Nicotiana glauca, in Afrikaans commonly known as jantwak (John tobacco), is an exotic, a declared weed in South Africa, obliging landowners to eradicate it when found on their properties. It is a slender shrub or small tree up to 6 m tall and toxic to people and livestock.
The small seeds drop early, ready for action as they germinate easily, the saplings persistent.
This plant has spread widely from northwest Argentina and Bolivia across the Americas, Africa, Asia, southern Europe, Australia and New Zealand. In some parts of the world it was planted as a garden ornamental but escaped and became unpopular as a weedy nuisance.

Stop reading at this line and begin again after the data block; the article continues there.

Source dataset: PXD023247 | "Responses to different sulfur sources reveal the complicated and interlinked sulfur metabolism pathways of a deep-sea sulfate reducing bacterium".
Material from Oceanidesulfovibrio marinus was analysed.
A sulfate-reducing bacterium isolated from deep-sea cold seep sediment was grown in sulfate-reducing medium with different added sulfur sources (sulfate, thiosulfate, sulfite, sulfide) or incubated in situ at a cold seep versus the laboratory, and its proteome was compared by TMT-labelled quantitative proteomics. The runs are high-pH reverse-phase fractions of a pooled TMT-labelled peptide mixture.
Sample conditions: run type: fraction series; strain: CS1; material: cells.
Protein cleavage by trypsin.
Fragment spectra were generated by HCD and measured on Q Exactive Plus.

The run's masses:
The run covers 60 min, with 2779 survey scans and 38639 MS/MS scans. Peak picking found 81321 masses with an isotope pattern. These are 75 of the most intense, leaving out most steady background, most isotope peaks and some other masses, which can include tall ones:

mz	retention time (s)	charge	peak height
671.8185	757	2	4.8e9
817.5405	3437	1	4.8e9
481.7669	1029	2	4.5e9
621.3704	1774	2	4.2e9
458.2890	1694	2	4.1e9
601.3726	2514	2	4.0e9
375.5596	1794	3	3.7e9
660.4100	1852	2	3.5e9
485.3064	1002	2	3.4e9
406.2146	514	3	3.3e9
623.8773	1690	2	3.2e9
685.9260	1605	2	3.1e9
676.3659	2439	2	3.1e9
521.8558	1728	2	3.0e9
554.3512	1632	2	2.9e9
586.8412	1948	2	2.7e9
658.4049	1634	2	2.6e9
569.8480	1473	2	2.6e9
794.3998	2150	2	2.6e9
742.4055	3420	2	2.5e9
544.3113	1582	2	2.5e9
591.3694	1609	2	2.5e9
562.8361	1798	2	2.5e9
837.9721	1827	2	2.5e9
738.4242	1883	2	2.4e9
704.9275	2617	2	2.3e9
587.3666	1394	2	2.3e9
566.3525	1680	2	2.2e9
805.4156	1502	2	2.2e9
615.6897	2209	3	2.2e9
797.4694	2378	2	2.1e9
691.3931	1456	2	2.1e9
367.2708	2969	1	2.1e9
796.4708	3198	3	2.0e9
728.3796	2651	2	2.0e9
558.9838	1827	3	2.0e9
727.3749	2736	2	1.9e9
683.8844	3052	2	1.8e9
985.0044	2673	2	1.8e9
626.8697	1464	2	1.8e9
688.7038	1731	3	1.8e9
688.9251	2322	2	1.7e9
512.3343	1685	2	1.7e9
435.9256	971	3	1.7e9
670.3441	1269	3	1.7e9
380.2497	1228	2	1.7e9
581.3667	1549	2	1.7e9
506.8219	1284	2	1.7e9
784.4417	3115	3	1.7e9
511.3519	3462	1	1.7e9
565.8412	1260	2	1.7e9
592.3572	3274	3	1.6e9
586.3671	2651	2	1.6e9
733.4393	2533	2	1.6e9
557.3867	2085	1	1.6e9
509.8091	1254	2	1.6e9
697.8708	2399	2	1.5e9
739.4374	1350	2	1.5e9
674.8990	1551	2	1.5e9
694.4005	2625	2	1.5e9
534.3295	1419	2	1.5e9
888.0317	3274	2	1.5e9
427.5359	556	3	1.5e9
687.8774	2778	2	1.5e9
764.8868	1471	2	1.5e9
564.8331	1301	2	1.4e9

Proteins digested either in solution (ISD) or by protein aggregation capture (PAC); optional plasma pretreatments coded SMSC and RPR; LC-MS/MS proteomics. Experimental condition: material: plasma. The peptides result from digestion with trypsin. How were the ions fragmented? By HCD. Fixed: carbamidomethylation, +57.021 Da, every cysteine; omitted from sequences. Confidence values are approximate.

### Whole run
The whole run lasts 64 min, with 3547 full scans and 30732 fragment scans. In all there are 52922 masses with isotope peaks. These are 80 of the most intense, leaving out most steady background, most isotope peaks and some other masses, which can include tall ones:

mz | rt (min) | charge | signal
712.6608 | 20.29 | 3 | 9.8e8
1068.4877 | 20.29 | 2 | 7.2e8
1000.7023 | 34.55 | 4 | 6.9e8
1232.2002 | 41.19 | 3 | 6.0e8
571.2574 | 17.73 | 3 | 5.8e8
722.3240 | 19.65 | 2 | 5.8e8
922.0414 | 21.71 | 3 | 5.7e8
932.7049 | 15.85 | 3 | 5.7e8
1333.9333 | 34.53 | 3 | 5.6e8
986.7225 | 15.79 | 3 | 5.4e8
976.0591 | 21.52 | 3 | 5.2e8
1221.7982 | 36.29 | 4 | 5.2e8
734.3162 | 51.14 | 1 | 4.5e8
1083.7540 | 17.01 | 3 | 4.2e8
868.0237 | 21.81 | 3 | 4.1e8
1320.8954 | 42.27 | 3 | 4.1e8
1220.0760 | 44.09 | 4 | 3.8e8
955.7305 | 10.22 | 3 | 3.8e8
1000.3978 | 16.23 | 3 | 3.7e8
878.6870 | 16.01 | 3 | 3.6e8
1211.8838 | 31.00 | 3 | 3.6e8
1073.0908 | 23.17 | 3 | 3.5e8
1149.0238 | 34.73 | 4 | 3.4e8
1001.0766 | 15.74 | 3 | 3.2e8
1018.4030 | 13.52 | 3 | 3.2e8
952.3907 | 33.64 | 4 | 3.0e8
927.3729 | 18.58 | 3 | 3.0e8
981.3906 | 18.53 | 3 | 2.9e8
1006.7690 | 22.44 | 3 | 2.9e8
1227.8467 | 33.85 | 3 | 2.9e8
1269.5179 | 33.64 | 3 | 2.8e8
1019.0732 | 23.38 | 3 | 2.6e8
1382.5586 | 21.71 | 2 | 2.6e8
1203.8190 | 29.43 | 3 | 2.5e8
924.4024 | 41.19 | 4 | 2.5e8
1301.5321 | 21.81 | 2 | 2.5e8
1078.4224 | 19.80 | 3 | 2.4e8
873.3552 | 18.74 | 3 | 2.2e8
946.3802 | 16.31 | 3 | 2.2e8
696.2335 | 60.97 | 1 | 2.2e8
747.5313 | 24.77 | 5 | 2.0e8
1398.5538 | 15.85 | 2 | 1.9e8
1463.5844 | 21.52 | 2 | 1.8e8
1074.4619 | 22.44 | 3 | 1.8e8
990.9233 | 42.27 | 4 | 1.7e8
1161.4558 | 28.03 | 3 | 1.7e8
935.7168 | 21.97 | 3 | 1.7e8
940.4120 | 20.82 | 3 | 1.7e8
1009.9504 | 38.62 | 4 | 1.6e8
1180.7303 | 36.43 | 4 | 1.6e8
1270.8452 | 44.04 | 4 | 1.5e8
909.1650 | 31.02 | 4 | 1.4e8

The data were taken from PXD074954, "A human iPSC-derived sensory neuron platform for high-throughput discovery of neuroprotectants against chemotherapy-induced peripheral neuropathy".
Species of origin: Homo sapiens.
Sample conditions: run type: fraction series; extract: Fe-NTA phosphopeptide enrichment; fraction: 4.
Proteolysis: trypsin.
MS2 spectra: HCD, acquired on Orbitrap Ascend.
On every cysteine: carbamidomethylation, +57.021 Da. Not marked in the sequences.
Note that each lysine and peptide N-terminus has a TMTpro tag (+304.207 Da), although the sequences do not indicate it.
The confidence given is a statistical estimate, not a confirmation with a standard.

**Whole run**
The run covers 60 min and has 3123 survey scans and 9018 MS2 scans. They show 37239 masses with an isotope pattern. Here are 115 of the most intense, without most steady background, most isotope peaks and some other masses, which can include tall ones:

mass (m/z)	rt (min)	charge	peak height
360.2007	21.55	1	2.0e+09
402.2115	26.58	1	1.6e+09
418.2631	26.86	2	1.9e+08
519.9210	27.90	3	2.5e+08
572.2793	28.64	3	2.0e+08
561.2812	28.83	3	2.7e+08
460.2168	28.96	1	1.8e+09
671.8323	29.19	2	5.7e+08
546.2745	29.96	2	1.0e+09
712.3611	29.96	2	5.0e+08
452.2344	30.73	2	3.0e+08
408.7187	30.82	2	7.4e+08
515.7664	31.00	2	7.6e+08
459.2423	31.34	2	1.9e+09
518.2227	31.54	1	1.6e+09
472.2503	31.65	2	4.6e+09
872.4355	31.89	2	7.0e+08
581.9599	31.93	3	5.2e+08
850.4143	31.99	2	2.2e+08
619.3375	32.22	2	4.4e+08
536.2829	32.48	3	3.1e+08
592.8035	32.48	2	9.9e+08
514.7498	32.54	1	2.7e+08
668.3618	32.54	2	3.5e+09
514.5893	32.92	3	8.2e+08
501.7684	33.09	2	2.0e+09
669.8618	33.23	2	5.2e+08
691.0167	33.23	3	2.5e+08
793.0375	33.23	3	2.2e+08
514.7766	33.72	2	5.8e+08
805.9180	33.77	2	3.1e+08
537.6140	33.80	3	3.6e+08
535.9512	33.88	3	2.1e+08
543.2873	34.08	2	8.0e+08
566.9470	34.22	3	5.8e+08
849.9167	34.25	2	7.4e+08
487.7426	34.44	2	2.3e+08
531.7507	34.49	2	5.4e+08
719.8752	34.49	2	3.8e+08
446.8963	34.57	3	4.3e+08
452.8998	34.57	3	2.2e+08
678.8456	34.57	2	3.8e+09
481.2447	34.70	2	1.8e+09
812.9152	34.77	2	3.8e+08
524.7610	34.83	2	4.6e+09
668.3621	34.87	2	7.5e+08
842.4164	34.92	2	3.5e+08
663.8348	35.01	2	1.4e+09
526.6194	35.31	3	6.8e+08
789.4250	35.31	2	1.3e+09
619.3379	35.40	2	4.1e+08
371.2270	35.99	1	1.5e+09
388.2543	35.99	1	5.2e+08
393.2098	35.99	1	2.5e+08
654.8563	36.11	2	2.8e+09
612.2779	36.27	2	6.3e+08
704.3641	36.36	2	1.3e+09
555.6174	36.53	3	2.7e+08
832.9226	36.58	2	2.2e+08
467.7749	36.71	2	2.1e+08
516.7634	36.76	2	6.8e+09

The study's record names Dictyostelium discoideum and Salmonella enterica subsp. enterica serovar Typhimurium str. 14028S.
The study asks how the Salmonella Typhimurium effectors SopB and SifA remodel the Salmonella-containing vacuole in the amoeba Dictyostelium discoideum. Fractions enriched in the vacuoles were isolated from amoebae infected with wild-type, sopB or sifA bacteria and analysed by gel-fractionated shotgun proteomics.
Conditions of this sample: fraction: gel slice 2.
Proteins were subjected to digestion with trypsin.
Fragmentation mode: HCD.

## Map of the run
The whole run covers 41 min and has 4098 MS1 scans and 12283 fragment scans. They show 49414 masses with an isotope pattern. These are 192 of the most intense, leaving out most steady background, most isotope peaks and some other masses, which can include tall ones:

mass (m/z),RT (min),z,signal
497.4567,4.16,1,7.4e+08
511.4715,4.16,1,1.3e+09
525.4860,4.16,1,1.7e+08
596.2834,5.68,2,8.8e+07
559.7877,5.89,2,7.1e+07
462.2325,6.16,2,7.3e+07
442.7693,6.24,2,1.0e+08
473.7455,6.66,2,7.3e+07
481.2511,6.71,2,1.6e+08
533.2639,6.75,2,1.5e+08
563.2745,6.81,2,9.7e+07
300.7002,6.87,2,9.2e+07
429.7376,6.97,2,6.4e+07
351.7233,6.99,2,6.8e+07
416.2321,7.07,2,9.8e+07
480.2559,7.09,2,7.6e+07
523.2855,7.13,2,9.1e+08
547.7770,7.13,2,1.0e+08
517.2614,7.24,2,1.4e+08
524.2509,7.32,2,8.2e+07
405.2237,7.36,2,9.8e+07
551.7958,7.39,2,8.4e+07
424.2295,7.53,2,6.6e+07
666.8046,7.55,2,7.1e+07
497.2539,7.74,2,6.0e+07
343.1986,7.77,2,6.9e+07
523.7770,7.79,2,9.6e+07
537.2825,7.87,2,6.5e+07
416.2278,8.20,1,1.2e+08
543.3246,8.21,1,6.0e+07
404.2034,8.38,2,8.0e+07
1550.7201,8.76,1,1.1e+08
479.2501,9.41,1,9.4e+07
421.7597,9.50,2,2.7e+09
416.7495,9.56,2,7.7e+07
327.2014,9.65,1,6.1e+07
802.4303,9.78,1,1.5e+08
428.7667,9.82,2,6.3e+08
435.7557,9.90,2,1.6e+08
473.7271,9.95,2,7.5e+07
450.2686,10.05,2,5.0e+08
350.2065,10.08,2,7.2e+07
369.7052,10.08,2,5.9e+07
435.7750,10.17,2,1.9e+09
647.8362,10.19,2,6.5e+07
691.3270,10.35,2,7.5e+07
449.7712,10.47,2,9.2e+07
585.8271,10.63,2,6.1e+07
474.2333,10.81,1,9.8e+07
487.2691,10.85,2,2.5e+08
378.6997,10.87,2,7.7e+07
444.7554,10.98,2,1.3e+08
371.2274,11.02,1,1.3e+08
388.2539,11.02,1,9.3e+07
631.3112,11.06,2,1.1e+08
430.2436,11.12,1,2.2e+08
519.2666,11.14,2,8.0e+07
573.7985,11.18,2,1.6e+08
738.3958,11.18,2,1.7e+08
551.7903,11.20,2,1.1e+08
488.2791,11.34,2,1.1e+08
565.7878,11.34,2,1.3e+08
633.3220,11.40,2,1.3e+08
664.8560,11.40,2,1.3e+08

Introduced into South Africa deliberately to bring trees to some arid, inland parts in 1845, it does provide a little shade but has done more than that as invader.
The plant's habitat is arid region riverine terrain, seasonal watercourses, floodplains and road reserves. In South Africa it is seen in disturbed soil, dry areas, notably karoid scrub and renosterveld (Curtis-Scott, et al, 2020; Coates Palgrave, 2002; Shearing and Van Heerden, 2008; iSpot).